Women And The Clichés Of The Literary Drunkard

by Rachel Baker on September 17, 2015

I was drawn to the article below due to its mention of Dorothy Parker, as I really enjoy all things Dorothy Parker and Algonquin Roundtable – its probably more the time period than the actual people, though I really admire Parker’s bluntness. Most everything I’ve ever read about Parker – and I assure you, I’ve read more than my fair share – highlights the fact that she was often drunk, but never really approaches it in a way that makes her seem as pathetic as possible. I always wondered why many of the women who were both authors and alcoholics weren’t treated with the same romanticism as the male writers of the same ilk.

Below is a good look at this phenomenon while introducing three books by women authors who are admitted alcoholics. This is a truly interesting read about the view of the literary drunkard and the difference in whether or not said drunkard was male or female.

Read the Full article:
Drunk Confessions: Women and the clichés of the literary drunkard.

The contours of the void aren’t always obvious, not even after its existence has been seen and reckoned with. That is probably why, in pretty much every alcoholic’s memoir I’ve ever read, the need to drink is described in simple language, even cliché. For Sarah Hepola, in her new, best-selling Blackout: Remembering the Things I Drank to Forget, it’s “a God-shaped hole, a yearning, a hunger to be complete.” For Mary Karr, in Lit, a book governed by a poet’s love of wordplay, it’s simply a “black hole.” For Caroline Knapp, writing Drinking: A Love Story before either of them, it’s a “pit of loneliness and terror and rage.”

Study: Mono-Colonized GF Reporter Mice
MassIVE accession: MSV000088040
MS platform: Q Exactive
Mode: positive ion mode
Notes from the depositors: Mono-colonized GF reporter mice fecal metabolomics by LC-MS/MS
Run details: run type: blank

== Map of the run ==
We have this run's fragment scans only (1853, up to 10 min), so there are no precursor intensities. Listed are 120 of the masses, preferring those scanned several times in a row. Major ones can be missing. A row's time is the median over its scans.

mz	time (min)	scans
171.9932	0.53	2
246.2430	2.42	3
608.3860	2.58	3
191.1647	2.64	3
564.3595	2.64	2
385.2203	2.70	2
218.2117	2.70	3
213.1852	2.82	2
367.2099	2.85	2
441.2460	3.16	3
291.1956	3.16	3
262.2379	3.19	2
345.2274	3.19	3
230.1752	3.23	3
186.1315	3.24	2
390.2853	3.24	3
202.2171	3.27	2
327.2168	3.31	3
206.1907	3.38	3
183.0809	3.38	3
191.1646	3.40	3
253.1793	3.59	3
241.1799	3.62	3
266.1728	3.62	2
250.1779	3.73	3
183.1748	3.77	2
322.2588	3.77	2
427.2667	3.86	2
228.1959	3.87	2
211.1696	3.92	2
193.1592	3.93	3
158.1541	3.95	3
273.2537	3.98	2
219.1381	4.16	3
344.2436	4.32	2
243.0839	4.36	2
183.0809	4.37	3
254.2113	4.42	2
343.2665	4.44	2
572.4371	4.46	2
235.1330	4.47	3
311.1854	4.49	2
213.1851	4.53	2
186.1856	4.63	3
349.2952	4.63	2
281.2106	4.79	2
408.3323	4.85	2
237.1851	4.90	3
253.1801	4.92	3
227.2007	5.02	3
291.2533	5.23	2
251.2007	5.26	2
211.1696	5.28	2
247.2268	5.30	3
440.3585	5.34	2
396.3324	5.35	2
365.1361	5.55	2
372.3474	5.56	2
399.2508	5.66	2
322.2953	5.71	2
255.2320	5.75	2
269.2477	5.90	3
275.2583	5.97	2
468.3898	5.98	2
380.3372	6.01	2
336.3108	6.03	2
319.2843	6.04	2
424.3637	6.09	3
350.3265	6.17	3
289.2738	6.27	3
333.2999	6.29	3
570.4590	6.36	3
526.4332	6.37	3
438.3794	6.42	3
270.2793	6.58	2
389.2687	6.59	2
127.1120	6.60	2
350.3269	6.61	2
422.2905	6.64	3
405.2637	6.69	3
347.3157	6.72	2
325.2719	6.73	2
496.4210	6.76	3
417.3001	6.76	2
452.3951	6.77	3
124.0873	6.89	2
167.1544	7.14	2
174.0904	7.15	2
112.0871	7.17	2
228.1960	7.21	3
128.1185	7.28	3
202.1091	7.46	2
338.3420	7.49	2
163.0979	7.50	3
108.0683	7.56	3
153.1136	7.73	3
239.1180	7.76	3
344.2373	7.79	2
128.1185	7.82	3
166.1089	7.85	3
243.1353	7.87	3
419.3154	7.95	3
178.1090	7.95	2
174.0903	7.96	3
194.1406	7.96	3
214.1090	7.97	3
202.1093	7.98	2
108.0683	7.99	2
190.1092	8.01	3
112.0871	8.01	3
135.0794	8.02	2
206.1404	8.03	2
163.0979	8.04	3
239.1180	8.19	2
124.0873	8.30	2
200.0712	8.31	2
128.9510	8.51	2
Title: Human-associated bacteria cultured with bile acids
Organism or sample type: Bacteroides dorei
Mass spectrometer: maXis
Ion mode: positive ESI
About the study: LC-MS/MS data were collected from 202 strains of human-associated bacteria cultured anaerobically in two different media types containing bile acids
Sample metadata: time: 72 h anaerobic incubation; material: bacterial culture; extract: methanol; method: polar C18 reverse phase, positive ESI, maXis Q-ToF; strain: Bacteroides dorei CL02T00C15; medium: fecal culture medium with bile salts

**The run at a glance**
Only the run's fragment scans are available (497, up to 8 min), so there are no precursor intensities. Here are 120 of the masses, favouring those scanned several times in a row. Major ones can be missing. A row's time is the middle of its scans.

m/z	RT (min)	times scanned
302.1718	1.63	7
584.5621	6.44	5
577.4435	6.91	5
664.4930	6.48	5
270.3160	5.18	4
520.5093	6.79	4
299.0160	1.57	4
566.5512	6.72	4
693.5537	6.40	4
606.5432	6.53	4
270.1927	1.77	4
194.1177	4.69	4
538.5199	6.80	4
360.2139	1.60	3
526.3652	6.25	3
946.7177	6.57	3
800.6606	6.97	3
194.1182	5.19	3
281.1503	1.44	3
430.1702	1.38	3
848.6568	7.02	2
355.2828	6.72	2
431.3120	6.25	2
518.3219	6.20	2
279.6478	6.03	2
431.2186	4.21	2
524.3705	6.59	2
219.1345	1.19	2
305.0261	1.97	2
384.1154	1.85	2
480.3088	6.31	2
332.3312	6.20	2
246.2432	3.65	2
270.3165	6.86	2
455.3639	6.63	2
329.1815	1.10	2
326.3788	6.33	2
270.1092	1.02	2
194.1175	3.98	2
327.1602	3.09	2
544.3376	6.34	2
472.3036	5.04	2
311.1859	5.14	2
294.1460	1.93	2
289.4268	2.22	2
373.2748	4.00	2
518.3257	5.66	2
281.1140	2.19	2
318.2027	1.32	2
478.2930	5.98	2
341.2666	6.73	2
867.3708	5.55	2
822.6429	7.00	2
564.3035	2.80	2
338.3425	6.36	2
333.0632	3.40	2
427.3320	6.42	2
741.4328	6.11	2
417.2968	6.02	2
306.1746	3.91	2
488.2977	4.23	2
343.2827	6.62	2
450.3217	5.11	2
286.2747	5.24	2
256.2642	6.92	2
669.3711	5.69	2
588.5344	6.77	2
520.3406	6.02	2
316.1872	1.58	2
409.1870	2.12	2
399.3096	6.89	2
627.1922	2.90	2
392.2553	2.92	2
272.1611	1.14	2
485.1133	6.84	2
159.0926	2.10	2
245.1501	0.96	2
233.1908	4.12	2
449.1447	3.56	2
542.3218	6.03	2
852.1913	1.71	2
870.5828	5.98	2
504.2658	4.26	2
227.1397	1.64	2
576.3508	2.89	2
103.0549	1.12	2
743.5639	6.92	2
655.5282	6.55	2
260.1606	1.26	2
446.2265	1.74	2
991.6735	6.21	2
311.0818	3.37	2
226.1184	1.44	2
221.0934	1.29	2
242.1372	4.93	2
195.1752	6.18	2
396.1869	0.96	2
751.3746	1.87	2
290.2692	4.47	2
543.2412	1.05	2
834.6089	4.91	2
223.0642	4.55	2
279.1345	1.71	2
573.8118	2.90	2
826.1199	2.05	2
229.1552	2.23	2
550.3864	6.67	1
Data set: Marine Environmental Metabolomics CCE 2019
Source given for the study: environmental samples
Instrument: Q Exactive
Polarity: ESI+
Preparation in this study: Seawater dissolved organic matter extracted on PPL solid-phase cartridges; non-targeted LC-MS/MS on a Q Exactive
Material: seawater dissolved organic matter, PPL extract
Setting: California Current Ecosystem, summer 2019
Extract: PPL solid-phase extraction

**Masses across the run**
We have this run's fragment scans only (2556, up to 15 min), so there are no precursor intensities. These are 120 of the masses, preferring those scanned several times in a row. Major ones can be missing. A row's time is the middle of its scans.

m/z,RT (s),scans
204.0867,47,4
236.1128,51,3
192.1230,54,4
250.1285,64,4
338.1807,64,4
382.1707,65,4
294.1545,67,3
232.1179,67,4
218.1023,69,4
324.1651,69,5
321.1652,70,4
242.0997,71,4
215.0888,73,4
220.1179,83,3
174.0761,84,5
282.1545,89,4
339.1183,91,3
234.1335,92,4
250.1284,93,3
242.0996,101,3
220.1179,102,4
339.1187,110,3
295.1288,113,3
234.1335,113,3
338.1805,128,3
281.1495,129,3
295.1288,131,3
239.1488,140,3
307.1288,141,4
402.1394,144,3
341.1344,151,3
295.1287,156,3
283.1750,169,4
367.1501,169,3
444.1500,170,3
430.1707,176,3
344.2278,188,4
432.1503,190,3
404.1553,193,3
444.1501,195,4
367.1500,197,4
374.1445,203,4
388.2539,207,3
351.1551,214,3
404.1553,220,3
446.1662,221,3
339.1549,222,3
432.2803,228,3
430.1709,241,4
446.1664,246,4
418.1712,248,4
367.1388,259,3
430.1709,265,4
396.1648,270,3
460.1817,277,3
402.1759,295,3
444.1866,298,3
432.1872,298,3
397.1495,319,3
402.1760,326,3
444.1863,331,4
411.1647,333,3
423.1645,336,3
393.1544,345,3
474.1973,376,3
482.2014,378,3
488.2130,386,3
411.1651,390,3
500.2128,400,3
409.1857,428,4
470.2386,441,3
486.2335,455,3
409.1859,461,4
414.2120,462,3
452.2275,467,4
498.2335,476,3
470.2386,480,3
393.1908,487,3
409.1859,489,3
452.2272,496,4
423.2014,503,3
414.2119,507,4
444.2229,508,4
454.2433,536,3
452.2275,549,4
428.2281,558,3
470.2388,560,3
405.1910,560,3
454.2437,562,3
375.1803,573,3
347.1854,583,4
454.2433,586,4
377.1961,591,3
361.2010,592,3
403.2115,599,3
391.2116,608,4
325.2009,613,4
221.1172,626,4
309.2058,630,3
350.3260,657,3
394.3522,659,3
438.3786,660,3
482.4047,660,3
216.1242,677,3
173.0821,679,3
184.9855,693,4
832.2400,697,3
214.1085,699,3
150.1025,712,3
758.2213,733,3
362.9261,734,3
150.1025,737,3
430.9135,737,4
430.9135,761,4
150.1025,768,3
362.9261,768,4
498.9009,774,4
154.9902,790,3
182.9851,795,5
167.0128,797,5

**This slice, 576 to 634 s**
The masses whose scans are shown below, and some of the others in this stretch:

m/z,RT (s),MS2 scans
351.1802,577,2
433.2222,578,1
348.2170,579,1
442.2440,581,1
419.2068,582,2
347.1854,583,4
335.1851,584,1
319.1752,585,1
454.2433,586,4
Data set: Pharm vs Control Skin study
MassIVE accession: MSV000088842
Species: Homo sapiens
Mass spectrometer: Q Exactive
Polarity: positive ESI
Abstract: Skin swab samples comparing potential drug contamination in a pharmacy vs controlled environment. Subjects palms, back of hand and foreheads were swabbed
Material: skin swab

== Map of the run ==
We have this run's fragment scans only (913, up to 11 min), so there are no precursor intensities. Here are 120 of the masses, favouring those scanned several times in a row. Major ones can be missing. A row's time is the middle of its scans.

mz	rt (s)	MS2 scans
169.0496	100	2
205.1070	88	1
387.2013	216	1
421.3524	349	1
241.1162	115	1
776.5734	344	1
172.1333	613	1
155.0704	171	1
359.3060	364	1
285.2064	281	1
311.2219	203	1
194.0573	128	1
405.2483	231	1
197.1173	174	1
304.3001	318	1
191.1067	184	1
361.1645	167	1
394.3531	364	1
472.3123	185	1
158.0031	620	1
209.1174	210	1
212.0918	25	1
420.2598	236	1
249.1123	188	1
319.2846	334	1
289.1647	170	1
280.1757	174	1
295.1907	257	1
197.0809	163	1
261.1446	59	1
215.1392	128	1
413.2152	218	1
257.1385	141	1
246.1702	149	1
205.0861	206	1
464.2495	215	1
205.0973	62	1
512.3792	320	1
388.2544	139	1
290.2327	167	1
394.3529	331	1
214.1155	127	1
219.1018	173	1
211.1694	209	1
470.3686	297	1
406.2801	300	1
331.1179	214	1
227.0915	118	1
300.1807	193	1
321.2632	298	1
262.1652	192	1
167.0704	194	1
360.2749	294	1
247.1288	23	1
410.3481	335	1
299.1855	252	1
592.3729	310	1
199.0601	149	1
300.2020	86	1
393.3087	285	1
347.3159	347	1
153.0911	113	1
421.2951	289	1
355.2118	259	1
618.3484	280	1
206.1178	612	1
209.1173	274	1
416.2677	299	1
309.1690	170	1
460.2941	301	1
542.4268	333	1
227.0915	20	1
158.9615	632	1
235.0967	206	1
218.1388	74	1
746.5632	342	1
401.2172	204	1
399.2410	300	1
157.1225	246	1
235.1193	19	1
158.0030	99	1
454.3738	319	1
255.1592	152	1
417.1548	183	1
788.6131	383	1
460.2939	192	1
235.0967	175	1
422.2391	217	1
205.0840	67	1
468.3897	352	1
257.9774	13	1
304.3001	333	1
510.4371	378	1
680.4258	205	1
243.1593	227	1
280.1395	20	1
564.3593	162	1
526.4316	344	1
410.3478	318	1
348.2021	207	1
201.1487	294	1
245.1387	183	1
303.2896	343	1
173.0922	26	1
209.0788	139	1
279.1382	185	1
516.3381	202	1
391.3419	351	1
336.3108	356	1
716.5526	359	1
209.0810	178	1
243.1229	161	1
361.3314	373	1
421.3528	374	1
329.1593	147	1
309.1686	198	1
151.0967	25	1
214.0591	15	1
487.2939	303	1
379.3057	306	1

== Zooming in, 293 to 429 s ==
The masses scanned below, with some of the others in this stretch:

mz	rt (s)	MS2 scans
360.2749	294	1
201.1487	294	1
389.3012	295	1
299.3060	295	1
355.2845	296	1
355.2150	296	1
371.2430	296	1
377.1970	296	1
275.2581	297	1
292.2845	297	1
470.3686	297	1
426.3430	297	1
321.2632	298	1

The paradox of the alcoholic’s memoir is that the feelings are not less powerful for being described in such a pedestrian way. If you are the right kind of reader for them—which is not to say a fellow alcoholic, as I am not—these books go down easy. It may be in part a voyeur’s thirst for stories of abjection that makes them such compulsive reading—that’s another cliché, a critical one—but good writers can take your curiosity and mold it into an empathetic movement. Empathy needs a supporting note, because it’s a self-help word, and we live in a culture that both guzzles and disdains self-help mantras: The understanding of self and others is obviously the only escape from addiction. If the point is to get out of your own head, then understanding yourself as part of a community is what will pull you out.

This article was written by: Rachel Baker – Click to follow on Twitter; or you can follow her at The Crafty Veteran on Bloglovin. You can also follow her writing about women veteran interests at Shield Sisters

FacebookTwitterGoogle+Amazon Wish ListEvernoteFlipboardInstapaperNewsVineSpringpadWordPressTypePad PostStumbleUponLiveJournalPocketRedditShare

Previous post:

Next post: